A long dayOn January 14, 2007, Greg Cutforth and I left the warm comfort of our beds (and our wives) in Hinton (Alberta) at 6 a.m. to climb at the Weeping Wall. It was minus 18 (Celsius) in Hinton, but we were hoping that it would warm up as the day progressed. Two and a half hours later, we arrived at the world famous Weeping Wall. The wall is approximately 600 feet high, with steep, often very wet, ice. Today, it was also brutally cold – luckily (unfortunately?) we didn’t have a thermometer or we would have likely gone home. Conservatively, it was 25 below (Celsius). We hiked to the bottom of the route. The Parkway (this is the pass between Jasper and Banff) had been closed for most of the last two weeks due to heavy snowfall; unfortunately, a lot of this snow was sticking to the ice in places, so we knew it was going to be an “interesting” day. We picked the line we wanted to climb (the central pillar – grade 6) and Greg got the first lead. By the time it was my turn to climb my hands and feet were frozen – a theme that was going to continue for most of the day.
I led the second pitch; the sun was yet to hit the ice and it was brutally cold. Putting in ice screws and clipping carabiners with frozen hands is one of the more unappealing aspects (among many) of climbing ice.
Greg led the third pitch – the crux. It was dead vertical on technical ice – to make things a little more interesting, it was also soaking wet. For the first 15 metres, it was like climbing in a shower (and I’m not exaggerating). Until you could move to the left, and avoid some (but not all) of the water, you were soaking wet. Next time it’s 25 below – put on your clothes, take a shower, and then go outside and walk around. You’ll soon notice – everything freezes; instantly. We noticed this too.
To make matters just a little more fun, when I was following the pitch, I had to carry the pack as well as drag another rope behind me (we needed this rope for rappelling). With the combined wait of the rope (which was also wet) on the back of my harness and all of the ice screws I was removing, my harness started to fall down my ass. Now this sounds bad, but add to this the fact that the rope above me kept freezing in the ice, so that Greg couldn’t pull it up as I climbed up, plus the fact that I was soaking wet, was carrying a backpack, and my hands and feet were frozen solid, and you have the makings of a memorable pitch of climbing. Oh yes, I forgot to mention, while climbing Greg also took a piece of ice in the face cutting his lip open, and while belaying I got slammed by a big piece of ice in the stomach (dropped from 60 metres above).
This was by far Greg’s hardest lead (solid grade 6), and was about as far out there (in terms of dangerous) that either of us felt we wanted to be.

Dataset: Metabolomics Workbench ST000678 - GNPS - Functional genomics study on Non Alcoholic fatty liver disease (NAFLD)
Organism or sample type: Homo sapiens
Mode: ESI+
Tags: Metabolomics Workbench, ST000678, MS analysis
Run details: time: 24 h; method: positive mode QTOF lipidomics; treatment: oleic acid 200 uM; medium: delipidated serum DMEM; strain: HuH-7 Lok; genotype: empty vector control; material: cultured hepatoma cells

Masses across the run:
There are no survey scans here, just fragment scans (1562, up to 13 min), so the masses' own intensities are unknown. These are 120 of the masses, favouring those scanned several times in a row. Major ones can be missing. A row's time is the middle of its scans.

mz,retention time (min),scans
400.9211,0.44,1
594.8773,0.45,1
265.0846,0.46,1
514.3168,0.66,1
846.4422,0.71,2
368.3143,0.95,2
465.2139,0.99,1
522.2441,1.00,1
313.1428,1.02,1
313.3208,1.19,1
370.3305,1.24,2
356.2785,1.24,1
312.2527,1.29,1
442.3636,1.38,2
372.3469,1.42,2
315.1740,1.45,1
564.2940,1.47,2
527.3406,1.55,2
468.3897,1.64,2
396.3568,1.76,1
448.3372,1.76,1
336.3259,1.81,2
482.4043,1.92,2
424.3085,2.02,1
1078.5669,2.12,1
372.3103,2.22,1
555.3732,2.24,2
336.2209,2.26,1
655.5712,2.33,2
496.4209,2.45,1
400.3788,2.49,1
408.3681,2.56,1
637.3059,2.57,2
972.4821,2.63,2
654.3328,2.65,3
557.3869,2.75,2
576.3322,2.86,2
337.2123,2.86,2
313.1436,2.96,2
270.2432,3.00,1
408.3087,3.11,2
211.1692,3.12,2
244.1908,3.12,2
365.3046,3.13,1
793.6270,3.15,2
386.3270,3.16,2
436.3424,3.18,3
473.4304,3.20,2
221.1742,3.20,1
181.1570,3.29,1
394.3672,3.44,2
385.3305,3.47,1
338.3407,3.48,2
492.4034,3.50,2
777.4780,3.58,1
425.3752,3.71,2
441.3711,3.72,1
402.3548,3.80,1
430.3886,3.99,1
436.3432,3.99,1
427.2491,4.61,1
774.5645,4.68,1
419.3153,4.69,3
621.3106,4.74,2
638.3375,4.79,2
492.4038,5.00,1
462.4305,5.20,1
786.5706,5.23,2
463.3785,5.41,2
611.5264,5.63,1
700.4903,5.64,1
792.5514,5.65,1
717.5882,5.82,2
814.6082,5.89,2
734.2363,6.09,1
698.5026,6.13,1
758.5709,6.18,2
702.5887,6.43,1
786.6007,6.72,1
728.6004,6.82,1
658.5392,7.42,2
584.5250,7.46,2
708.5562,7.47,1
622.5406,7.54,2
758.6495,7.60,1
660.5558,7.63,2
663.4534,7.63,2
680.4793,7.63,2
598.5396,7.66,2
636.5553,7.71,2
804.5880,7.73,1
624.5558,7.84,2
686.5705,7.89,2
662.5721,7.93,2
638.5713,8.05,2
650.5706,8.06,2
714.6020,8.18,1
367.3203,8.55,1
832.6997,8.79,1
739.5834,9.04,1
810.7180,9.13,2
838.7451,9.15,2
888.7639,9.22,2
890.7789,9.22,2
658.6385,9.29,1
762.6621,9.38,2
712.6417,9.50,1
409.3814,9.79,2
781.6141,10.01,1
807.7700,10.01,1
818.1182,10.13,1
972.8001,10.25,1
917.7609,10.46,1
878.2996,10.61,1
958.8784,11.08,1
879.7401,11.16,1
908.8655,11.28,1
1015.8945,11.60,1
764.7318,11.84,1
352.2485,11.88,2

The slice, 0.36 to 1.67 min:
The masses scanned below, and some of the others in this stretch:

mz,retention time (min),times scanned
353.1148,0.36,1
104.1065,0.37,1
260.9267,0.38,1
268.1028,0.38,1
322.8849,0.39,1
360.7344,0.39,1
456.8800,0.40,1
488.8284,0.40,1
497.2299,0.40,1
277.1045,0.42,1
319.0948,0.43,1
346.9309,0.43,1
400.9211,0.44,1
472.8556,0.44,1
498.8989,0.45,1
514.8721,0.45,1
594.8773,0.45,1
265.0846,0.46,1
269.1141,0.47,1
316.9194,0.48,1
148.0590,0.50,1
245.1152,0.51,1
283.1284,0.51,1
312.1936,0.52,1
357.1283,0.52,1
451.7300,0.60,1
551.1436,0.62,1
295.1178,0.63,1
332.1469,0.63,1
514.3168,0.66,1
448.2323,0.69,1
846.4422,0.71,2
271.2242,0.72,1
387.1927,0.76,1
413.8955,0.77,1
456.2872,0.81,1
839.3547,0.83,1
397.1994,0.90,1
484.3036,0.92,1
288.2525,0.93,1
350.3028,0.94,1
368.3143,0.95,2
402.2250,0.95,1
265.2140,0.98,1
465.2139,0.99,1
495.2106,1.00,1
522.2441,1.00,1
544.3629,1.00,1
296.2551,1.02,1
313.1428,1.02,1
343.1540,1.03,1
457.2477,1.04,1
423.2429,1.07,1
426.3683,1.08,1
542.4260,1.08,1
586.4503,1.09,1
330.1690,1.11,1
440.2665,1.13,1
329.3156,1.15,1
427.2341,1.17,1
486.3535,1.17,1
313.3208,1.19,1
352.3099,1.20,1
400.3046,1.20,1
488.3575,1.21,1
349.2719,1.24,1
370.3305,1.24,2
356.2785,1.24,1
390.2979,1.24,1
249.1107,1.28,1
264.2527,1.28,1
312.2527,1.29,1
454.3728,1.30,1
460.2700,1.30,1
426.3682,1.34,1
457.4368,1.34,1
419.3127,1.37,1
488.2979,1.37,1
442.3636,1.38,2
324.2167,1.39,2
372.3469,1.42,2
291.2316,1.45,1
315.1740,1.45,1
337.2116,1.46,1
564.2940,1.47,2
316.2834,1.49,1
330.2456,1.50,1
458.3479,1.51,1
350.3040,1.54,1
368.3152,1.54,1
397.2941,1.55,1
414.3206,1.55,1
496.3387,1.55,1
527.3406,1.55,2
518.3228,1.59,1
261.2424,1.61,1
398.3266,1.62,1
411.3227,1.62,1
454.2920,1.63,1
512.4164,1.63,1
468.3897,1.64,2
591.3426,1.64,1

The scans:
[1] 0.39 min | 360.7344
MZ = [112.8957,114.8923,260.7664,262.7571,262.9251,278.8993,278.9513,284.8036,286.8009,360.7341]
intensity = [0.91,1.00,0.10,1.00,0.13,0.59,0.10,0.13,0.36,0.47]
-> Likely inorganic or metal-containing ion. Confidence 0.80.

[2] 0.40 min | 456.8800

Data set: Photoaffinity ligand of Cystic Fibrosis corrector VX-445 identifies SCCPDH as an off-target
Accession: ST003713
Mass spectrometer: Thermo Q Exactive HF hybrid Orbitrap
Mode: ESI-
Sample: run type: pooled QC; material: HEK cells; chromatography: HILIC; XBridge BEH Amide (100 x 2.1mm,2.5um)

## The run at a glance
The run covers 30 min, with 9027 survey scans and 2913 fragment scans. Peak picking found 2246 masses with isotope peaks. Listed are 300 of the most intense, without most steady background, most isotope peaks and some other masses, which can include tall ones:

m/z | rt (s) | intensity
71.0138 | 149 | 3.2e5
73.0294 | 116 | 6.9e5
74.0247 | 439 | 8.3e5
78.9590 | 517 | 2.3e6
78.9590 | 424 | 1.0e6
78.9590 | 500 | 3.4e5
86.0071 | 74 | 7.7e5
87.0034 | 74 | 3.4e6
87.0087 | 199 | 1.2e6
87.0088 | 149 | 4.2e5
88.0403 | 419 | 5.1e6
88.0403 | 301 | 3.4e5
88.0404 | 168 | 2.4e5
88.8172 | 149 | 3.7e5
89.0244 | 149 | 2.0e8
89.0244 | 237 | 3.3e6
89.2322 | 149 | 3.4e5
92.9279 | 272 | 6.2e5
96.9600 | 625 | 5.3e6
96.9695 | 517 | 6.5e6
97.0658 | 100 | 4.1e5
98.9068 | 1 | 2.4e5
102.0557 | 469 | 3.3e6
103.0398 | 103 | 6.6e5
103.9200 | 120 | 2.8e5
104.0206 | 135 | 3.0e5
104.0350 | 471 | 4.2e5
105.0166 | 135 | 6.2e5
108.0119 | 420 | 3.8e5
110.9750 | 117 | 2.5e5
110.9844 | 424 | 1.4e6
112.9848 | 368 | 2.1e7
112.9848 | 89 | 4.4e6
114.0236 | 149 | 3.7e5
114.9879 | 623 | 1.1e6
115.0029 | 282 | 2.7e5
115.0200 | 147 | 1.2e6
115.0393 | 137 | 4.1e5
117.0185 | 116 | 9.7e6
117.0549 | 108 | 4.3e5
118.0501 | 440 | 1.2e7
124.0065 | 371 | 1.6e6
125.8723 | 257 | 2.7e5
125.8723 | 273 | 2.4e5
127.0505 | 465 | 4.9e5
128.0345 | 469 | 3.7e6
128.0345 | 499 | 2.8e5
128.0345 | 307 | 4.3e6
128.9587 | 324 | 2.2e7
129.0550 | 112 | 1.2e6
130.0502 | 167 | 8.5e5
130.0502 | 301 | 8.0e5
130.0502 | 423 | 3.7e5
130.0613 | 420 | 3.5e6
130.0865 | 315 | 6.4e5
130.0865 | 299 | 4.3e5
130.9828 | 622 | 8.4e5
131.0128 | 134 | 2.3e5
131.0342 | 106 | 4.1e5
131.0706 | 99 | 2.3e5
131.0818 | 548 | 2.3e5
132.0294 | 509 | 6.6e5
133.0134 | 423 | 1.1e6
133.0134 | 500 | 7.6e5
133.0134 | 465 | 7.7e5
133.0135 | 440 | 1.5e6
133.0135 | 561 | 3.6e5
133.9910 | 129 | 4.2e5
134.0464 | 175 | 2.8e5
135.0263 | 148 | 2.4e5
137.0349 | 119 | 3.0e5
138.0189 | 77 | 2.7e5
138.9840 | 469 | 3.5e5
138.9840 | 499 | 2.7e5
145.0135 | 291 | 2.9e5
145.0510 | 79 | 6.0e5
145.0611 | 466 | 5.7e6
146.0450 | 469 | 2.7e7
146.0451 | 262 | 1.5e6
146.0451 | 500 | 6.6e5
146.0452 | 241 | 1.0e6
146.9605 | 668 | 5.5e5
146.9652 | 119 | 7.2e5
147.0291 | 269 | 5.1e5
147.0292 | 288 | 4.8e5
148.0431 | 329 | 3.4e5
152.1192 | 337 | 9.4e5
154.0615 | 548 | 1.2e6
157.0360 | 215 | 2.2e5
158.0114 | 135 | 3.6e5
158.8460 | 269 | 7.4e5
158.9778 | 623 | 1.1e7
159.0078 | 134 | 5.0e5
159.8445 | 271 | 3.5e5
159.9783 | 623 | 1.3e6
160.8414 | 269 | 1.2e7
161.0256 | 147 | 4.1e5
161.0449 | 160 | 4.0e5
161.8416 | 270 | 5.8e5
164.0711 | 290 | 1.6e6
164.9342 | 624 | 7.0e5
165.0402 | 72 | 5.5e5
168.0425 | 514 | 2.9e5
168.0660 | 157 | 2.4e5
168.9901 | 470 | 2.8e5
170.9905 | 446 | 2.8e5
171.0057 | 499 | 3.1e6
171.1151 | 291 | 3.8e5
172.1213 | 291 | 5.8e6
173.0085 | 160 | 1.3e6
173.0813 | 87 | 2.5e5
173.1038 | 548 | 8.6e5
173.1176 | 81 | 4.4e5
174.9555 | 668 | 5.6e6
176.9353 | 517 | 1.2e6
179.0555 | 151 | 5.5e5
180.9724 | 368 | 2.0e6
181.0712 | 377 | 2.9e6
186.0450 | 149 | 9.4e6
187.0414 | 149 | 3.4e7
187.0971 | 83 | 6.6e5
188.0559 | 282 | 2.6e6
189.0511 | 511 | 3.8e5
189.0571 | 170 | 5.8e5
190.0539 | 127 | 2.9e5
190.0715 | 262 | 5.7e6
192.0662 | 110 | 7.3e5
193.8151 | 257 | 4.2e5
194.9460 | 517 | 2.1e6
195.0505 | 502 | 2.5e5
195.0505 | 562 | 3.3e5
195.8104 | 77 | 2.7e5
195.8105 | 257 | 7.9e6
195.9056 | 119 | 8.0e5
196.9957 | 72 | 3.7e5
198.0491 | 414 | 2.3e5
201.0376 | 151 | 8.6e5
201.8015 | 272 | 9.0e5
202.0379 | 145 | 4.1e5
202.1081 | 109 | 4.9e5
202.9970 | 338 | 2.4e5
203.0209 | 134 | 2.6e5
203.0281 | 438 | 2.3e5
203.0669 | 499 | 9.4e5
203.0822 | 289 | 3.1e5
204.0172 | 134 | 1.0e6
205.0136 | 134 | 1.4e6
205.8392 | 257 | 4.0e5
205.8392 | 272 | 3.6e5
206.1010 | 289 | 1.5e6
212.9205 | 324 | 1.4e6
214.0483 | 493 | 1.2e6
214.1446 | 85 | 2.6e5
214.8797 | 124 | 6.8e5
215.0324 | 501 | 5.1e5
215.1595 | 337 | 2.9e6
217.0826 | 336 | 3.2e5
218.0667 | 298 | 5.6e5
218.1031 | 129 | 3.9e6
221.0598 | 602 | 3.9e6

The last pitch of the climb was mine; normally, this is a fairly easy pitch (I’ve led it before), but on this day, it was one of the most psychologically demanding pitches I have led. There was unconsolidated sugary snow on top of crappy sun rotted ice. It took me approximately an hour to gain 25 metres. I had to remove all of the snow, in order to get down to some sort of ice. From there, it took me about another half an hour to reach the top – keep in mind, Greg is belaying me, it’s 20 below, and he’s soaking wet. At no time did I feel comfortable on the ice – it was bad ice, steep, and hard to read. None of the ice screws were any good.
When I finally got to the top, I set up a belay and brought up Greg, who was thoroughly frozen. We then had to get down. This meant walking about 200 yards to the north, to where you make four long rappels back to the ground. Because it had snowed over a 3 feet in the last two weeks, this meant we had to blaze a path through steep, extremely deep, snow. Greg went first, because he has (by a long ways) the longest legs. It took us about ¾ of an hour to travel 200 yards. I might have still been up there if it wasn’t for Greg’s 6”4” frame and long legs. I don’t think my legs (5’8”) even came close to the ground – I basically swam the whole way..
We then made 4 rappels back to the ground. Rappelling with everything being frozen (hands, gloves, clothes, ropes, harnesses, carabiners, etc) was challenging, to say the least.
We got back to the vehicle at 4:30 p.m. eight hours after we left. We were both whipped. I couldn’t get my harness off, as it was frozen solid. It was so cold, my vehicle almost didn’t start, and we didn’t warm up, until about 2 hours into the drive home.
Greg ended up getting two stitches, and we both had frost bite on our big toes. In the end, we both lost the toenails off of both toes.
So that was a day on the Weeping Wall – it wasn’t very fun, but it was quite the physical and mental workout.